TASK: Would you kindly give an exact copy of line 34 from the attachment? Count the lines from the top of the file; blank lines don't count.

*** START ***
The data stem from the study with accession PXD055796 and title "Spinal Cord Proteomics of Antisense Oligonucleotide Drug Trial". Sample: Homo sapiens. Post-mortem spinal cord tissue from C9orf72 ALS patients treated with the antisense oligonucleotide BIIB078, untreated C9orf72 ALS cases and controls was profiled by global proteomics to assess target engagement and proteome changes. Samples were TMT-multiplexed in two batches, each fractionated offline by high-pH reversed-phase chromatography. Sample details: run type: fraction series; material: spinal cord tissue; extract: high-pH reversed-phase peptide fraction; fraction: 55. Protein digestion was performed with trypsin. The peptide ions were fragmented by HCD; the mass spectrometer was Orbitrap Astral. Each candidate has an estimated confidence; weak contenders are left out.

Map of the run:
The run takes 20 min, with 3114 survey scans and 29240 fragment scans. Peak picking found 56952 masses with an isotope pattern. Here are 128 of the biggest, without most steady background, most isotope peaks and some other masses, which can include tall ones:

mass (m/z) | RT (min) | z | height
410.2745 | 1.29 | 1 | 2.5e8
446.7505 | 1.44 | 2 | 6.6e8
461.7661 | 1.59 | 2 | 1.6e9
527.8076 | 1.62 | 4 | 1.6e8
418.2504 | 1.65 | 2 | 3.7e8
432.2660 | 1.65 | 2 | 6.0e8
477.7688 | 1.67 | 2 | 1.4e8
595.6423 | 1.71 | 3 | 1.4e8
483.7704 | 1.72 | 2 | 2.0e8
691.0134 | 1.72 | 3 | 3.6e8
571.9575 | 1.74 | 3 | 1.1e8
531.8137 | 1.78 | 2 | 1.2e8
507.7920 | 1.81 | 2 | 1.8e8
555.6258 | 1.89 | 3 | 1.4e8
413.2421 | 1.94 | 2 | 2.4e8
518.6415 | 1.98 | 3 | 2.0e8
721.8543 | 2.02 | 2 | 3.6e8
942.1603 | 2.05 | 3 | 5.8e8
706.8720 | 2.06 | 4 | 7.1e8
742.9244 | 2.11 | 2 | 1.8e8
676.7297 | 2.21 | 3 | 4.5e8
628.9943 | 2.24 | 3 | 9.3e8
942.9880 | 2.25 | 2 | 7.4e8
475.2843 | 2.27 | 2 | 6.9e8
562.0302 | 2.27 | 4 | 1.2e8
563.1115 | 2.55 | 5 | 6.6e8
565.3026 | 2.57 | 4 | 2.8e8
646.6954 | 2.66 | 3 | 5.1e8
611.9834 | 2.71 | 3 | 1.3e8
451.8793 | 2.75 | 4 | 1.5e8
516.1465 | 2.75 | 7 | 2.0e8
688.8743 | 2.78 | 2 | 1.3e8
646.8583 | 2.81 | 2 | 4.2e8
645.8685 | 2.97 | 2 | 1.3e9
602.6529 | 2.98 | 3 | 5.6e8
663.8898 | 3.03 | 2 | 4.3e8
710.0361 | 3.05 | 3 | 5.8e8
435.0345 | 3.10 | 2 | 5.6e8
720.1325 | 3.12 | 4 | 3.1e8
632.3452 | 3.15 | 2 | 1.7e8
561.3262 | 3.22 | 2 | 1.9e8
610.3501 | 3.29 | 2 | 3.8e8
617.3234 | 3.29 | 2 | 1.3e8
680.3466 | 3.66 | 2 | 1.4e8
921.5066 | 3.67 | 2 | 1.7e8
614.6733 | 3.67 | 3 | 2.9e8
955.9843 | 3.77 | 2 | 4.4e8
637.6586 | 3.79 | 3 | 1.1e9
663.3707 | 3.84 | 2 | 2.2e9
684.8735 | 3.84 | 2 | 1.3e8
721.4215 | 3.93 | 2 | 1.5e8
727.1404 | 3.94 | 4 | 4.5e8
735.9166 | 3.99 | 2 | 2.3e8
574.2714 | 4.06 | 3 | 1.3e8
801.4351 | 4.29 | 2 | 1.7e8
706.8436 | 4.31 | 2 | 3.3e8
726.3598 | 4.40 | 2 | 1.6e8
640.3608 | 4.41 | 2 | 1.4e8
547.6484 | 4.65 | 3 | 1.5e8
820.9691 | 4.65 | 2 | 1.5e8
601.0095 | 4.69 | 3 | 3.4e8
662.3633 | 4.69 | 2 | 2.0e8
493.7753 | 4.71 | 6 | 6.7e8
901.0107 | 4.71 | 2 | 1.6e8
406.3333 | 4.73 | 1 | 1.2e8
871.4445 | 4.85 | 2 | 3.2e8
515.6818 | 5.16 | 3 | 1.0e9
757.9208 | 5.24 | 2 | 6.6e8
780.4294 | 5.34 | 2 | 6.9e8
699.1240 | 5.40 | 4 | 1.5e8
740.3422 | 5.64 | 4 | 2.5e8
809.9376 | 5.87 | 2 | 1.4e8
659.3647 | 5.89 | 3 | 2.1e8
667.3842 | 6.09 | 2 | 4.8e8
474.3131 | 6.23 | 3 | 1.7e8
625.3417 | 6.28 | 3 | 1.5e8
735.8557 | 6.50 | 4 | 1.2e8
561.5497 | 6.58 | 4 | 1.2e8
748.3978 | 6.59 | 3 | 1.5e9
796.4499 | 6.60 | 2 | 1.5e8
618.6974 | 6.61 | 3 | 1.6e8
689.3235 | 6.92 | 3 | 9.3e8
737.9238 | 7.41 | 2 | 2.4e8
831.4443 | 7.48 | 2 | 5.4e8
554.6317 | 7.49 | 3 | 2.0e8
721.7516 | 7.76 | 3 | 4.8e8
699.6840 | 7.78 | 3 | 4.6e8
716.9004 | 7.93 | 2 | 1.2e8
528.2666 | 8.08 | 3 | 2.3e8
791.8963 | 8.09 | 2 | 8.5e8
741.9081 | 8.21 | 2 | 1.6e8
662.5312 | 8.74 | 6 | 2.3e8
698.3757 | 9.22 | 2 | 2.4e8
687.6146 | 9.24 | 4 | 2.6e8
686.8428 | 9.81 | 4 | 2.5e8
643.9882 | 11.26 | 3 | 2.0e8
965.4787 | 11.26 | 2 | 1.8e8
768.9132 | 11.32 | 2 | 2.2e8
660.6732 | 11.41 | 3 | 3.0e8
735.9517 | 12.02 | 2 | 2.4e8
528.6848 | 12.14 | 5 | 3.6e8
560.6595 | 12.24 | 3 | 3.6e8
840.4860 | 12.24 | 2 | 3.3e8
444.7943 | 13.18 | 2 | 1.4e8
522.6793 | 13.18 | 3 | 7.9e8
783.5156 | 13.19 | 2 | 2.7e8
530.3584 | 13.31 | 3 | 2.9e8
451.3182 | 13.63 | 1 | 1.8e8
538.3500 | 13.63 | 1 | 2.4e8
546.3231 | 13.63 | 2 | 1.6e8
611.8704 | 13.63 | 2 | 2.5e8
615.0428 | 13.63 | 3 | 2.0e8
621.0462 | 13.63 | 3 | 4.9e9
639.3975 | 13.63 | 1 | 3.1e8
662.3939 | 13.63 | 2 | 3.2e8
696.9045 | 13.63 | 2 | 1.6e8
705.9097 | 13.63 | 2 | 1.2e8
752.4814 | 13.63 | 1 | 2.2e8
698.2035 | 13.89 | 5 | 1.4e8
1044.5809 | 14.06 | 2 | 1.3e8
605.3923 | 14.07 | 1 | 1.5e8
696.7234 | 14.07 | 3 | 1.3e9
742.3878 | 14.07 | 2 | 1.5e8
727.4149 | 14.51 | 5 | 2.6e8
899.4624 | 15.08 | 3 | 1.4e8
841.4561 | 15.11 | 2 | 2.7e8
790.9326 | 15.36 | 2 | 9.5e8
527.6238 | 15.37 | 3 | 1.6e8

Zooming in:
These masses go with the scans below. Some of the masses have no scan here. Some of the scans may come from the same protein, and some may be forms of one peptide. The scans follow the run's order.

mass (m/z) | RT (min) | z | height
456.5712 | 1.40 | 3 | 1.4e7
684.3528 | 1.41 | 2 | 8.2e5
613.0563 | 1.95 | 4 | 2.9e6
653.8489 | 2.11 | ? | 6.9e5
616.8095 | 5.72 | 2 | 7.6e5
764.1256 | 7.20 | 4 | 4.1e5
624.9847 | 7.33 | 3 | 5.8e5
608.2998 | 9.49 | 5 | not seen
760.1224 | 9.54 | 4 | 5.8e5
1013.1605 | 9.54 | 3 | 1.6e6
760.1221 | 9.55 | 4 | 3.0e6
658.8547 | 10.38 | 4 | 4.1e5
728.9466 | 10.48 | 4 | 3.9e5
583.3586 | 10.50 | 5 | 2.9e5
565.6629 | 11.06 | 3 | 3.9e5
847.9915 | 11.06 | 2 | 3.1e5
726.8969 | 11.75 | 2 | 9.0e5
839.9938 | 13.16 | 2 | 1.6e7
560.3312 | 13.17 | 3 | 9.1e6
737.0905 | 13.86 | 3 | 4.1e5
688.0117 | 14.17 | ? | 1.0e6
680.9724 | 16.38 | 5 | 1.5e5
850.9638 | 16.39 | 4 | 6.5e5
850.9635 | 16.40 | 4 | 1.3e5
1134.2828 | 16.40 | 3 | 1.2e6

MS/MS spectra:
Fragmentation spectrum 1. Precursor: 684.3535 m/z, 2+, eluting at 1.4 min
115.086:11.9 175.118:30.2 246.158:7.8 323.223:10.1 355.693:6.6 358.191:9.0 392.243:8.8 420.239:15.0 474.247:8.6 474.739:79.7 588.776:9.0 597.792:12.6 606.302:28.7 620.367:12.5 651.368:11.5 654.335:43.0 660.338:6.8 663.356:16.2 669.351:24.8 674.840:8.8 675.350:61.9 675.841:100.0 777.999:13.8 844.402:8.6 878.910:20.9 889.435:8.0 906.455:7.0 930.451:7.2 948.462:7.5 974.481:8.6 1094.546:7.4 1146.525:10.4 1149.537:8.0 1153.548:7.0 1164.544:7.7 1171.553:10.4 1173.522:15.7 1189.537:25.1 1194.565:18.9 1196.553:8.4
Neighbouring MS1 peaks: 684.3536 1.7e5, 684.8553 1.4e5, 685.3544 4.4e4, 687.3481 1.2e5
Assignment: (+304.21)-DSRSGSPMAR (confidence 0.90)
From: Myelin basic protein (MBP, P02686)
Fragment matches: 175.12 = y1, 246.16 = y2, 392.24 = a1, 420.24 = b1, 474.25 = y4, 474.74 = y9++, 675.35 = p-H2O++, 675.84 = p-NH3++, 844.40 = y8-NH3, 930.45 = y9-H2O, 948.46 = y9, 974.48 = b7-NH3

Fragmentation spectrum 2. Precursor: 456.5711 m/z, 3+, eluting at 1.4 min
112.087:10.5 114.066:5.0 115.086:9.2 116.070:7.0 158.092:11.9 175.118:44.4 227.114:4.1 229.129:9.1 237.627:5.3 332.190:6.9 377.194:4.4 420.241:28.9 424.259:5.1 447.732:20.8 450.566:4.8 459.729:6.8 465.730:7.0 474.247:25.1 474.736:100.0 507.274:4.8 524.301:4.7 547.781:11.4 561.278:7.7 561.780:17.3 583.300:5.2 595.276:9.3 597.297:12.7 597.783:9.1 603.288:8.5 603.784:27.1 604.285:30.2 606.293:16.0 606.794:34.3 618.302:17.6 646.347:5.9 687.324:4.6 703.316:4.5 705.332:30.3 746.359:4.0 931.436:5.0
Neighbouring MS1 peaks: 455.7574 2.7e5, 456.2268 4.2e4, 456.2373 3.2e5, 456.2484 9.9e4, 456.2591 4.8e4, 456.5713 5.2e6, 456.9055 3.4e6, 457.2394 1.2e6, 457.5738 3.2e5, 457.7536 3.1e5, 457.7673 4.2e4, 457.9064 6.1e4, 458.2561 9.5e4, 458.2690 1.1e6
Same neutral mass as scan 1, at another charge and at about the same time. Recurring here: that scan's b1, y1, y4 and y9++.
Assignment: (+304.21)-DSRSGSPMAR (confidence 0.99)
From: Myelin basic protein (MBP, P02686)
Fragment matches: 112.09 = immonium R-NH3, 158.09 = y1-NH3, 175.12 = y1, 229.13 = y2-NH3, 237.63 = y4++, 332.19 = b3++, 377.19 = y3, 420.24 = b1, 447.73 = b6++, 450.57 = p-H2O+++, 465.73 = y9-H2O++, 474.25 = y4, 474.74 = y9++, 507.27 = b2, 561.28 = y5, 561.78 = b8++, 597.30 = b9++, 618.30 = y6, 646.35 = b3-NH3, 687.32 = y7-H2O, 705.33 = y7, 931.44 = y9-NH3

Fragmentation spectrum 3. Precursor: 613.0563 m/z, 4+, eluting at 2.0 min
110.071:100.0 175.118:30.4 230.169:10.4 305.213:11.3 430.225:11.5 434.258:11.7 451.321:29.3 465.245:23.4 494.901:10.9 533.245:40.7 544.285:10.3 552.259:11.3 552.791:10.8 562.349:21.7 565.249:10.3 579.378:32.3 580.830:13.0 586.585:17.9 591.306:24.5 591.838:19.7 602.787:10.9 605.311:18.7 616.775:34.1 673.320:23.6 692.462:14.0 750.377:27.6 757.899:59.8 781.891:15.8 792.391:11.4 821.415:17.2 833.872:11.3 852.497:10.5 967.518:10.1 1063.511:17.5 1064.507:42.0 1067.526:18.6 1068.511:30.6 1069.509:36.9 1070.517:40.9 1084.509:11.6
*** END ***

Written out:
451.8793 | 2.75 | 4 | 1.5e8